A foot of snow? Major winter storm taking aim Friday

Models cranking out double-digit snowfall totals for parts of Minnesota

Heavy snow falls
Chris Yang blows snow near Dale Street in St. Paul, Minn. Saturday, Dec. 11, 2010.
MPR Photo/Jeffrey Thompson

This could be the big one for January.

All major forecast models are locking onto a major winter storm for Minnesota Friday. This system looks strong, wet, and probably cold enough for mostly snow across Minnesota. And some forecast models are cranking out double-digit snowfall totals over a foot for parts of Minnesota. That may include the Twin Cities.

Let’s break down the system.

The system

Minnesota’s Friday storm is wrapping up off the coast of the Pacific Northwest today. Check out the beautiful, textbook comma-shaped swirl spinning toward the coast on this GOES-16 visible loop.

NOAA GOES-16 visible loop Wednesday afternoon
NOAA GOES-16 visible loop over the Pacific Northwest Wednesday afternoon

Storm track

There is still some forecast model variation on the precise storm track across the Upper Midwest Friday. But the overall picture between models is similar. They spread a shield of moderate to heavy snow across Minnesota Friday into Saturday. Enough warm air could work into southern Minnesota for an icy mix. Further south in Iowa it looks warm enough for rain.

Snow likely begins in southwest Minnesota Friday morning and spreads into the Twin Cities during the morning or midday hours. The heaviest snowfall likely arrives Friday afternoon and Friday night.

Here’s NOAA’s GFS model solution for Friday and Saturday.

NOAA GFS model Friday and Saturday
NOAA GFS model Friday and Saturday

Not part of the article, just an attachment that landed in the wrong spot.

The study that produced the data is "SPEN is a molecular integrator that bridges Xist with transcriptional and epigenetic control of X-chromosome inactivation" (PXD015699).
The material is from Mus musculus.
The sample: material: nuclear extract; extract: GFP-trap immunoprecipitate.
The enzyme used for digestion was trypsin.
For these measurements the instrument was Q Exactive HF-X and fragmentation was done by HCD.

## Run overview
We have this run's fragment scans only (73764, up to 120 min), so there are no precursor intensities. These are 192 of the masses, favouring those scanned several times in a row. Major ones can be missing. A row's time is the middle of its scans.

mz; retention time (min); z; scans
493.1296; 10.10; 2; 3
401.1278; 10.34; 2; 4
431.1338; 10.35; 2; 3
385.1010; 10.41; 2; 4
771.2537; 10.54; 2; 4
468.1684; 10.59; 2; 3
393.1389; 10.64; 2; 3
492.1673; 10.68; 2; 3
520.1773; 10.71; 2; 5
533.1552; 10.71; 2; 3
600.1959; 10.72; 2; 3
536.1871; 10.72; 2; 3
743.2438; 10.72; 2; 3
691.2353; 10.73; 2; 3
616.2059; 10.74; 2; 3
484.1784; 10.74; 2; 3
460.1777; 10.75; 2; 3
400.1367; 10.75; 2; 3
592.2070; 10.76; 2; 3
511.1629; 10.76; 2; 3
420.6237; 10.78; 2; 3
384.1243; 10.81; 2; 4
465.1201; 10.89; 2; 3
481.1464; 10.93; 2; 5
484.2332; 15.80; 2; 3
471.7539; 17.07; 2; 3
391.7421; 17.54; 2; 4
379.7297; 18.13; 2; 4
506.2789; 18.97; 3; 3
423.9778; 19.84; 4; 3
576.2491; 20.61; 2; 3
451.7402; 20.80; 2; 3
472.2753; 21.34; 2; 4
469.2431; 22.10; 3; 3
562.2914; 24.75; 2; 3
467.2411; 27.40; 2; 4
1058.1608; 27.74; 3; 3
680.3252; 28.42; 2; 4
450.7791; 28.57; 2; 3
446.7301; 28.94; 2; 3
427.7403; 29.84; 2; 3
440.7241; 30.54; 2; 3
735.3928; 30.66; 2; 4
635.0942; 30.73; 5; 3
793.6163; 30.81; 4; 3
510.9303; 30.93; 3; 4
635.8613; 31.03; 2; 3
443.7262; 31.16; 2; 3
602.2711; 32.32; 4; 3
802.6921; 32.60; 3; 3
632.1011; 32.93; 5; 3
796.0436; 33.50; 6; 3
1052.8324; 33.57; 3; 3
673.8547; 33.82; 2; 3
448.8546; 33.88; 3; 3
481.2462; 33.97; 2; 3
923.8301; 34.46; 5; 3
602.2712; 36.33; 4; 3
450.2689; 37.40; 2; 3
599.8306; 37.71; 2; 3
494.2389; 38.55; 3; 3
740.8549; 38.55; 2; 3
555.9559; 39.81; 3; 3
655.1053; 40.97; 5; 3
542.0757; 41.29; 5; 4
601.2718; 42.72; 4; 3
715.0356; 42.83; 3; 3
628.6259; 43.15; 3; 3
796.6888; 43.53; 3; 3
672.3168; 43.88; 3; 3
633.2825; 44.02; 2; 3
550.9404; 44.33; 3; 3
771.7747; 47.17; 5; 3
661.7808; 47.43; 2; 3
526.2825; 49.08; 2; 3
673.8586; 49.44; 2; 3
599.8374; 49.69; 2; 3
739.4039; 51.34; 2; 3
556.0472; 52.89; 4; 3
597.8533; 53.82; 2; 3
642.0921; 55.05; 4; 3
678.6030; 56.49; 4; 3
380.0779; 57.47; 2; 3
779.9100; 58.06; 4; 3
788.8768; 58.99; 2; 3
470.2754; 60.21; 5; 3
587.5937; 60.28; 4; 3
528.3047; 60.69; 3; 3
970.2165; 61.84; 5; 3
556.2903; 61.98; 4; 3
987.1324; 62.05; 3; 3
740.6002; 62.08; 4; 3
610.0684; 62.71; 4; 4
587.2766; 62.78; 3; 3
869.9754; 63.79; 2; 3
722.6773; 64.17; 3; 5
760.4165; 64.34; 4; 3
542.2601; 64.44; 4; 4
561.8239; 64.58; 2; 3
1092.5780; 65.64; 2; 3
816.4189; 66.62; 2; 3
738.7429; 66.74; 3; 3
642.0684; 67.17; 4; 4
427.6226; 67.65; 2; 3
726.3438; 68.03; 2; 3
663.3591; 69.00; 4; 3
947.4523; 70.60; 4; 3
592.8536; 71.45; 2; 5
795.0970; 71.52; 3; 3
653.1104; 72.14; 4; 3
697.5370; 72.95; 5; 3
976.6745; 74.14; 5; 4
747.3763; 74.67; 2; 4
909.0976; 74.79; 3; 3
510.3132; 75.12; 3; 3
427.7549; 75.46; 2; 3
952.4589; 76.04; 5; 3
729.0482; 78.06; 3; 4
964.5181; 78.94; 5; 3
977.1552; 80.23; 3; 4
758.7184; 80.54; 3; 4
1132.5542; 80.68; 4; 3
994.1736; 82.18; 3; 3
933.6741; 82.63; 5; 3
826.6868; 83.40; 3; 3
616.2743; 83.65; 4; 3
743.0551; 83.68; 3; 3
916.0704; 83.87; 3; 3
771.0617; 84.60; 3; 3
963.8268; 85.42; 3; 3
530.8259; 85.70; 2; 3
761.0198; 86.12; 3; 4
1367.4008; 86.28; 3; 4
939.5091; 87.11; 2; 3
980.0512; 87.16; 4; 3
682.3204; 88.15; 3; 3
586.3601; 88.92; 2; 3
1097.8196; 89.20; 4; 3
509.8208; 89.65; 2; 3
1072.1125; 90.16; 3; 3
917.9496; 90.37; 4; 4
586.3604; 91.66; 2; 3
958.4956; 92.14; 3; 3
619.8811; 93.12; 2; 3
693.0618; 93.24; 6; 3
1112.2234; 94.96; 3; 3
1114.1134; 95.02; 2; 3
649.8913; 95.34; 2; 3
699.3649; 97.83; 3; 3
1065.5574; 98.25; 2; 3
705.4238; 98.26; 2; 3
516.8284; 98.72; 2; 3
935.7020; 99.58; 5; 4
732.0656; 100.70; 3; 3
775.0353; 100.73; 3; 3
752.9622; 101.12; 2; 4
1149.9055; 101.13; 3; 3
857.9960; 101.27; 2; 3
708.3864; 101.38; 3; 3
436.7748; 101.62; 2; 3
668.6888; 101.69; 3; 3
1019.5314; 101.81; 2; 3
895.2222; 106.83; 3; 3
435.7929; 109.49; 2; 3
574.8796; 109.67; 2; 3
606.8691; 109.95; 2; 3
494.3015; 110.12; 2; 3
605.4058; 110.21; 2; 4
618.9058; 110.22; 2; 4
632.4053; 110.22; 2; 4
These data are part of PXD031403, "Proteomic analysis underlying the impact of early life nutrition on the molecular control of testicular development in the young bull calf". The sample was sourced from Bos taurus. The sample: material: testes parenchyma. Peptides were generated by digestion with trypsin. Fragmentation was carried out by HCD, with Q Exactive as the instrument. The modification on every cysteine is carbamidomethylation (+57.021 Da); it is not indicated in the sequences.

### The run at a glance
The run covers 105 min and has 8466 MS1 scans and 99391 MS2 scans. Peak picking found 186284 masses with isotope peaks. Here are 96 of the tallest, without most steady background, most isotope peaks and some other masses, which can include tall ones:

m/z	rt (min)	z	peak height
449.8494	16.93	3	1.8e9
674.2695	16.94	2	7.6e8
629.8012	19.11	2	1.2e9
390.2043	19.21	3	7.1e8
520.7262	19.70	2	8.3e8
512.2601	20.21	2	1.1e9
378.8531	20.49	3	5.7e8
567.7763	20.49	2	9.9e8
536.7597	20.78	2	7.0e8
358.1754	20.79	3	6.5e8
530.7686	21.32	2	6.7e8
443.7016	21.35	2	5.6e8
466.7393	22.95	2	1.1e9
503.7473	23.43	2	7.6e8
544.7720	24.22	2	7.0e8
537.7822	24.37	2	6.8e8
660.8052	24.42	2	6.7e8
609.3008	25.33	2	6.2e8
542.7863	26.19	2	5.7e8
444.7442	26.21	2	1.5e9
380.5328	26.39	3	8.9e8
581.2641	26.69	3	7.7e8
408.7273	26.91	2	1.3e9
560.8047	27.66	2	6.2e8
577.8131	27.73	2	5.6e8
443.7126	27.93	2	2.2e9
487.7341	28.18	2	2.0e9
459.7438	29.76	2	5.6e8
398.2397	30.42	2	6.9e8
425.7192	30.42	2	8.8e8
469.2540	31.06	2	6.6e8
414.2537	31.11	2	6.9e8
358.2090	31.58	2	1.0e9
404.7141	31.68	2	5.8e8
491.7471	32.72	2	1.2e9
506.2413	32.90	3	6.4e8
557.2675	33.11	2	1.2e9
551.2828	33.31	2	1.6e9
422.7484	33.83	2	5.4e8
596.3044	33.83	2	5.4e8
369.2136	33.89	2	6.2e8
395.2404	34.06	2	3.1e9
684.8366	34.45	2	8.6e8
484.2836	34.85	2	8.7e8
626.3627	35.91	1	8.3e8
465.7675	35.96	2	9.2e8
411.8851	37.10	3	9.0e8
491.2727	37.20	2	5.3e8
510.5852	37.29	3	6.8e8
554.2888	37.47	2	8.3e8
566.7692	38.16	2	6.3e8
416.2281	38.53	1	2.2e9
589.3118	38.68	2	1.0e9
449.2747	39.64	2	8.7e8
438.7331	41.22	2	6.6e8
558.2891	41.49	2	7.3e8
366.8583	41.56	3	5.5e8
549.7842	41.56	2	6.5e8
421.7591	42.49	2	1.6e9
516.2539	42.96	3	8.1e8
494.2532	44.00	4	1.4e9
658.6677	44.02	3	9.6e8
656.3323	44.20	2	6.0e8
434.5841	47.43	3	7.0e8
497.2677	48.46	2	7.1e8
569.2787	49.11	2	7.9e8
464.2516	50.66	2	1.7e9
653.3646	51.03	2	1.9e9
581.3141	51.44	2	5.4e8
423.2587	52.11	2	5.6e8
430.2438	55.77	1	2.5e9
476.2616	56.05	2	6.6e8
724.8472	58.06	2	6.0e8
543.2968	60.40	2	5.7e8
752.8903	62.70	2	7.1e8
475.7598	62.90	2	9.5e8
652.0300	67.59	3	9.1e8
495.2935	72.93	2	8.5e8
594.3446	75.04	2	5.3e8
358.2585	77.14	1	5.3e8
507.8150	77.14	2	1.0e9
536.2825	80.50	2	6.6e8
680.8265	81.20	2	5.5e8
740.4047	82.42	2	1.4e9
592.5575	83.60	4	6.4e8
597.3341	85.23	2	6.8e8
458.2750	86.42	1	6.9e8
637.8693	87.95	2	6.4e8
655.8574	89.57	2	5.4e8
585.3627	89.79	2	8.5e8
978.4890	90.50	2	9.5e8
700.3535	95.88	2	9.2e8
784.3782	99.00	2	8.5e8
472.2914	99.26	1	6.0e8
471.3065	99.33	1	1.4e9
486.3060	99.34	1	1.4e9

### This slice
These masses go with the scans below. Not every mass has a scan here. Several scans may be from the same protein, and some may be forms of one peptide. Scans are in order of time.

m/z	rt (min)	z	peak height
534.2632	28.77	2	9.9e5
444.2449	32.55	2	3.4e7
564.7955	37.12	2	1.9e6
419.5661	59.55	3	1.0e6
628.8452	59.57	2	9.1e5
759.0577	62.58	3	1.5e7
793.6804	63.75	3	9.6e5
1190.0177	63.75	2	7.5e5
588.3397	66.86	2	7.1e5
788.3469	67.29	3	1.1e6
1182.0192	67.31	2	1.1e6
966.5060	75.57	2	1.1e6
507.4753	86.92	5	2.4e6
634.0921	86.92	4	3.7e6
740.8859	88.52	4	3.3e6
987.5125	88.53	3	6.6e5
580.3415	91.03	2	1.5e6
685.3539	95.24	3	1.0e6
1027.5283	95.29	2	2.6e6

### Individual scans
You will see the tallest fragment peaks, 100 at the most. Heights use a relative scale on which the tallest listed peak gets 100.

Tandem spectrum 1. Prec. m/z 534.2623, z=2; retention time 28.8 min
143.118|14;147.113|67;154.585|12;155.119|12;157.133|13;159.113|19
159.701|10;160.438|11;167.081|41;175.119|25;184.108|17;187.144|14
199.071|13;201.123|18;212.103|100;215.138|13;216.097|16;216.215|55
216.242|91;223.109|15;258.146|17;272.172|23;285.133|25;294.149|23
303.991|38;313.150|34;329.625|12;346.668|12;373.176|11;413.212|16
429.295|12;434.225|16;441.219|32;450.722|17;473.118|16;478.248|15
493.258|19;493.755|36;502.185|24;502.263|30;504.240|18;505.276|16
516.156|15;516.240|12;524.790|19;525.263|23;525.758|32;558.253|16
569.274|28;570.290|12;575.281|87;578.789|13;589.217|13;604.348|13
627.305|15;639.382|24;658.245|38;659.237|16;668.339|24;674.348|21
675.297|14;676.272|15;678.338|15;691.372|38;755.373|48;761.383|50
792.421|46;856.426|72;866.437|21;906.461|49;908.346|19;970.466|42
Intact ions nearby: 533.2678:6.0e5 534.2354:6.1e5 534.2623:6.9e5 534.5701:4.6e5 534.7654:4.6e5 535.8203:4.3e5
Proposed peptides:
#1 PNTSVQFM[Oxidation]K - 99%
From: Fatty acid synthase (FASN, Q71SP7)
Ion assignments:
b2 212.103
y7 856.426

NOAA via tropical tidbits

How much snow?

I hope this isn’t a fool’s errand, but the consistency of the forecast models this week gives me higher than usual confidence on the notion of heavy snowfall totals for most of Minnesota. There is fairly good agreement on widespread 6” to 12” totals across most of Minnesota. And a core of higher-end totals over a foot looks increasingly likely.

Here’s the Canadian model snowfall output through Sunday morning. Look away if snow-squeamish.

Canadian model snowfall output by Sunday morning
Canadian model snowfall output by Sunday morning
NOAA via pivotal weather

It should be noted the GFS model is cranking out even higher totals up to 15 inches for the Twin Cities. The snow to water ratio for this storm looks to average around 10:1, meaning a fairly wet snow.

Bottom line

At this point, the best weather advice for Friday and Saturday is to expect potentially heavy snow. Winter storm watches and warnings are likely, if not certain. Winds will increase on the backside of the system Saturday as temperatures drop.

Be ready for a major shot of snow and winter weather Friday into Saturday. Expect winter storm watches and warnings to be issued in the next 24 hours. (Update: Here’s the winter storm watch issued shortly after this post.)

Including the cities of Cambridge, Center City, Minneapolis, Blaine, St Paul, Stillwater, Chaska, Shakopee, Hastings, Red Wing, Osceola, Rice Lake, Ladysmith, Hudson, River Falls, Prescott, Menomonie, Durand, Chippewa Falls, and Eau Claire


* WHAT...For the Wind Chill Advisory, very cold wind chills expected. Wind chills as low as 25 below zero. For the Winter Storm Watch, heavy snow possible. Total snow accumulations of 6 to 10 inches possible. Winds could gust as high as 35 mph.

* WHERE...Portions of northwest and west central Wisconsin and east central and southeast Minnesota.

* WHEN...For the Wind Chill Advisory, from midnight tonight to 6 AM CST Thursday. For the Winter Storm Watch, from Friday morning through Saturday afternoon.

* IMPACTS...Travel could be very difficult. Patchy blowing snow could significantly reduce visibility. The hazardous conditions could impact the morning or evening commute. The cold wind chills could cause frostbite on exposed skin in as little as 30 minutes.

* ADDITIONAL DETAILS...The heaviest snow will fall during the second half of Friday, with blowing snow becoming more likely on Saturday as winds increase as the system departs.

Stay tuned as we watch forecast model runs for any potential changes.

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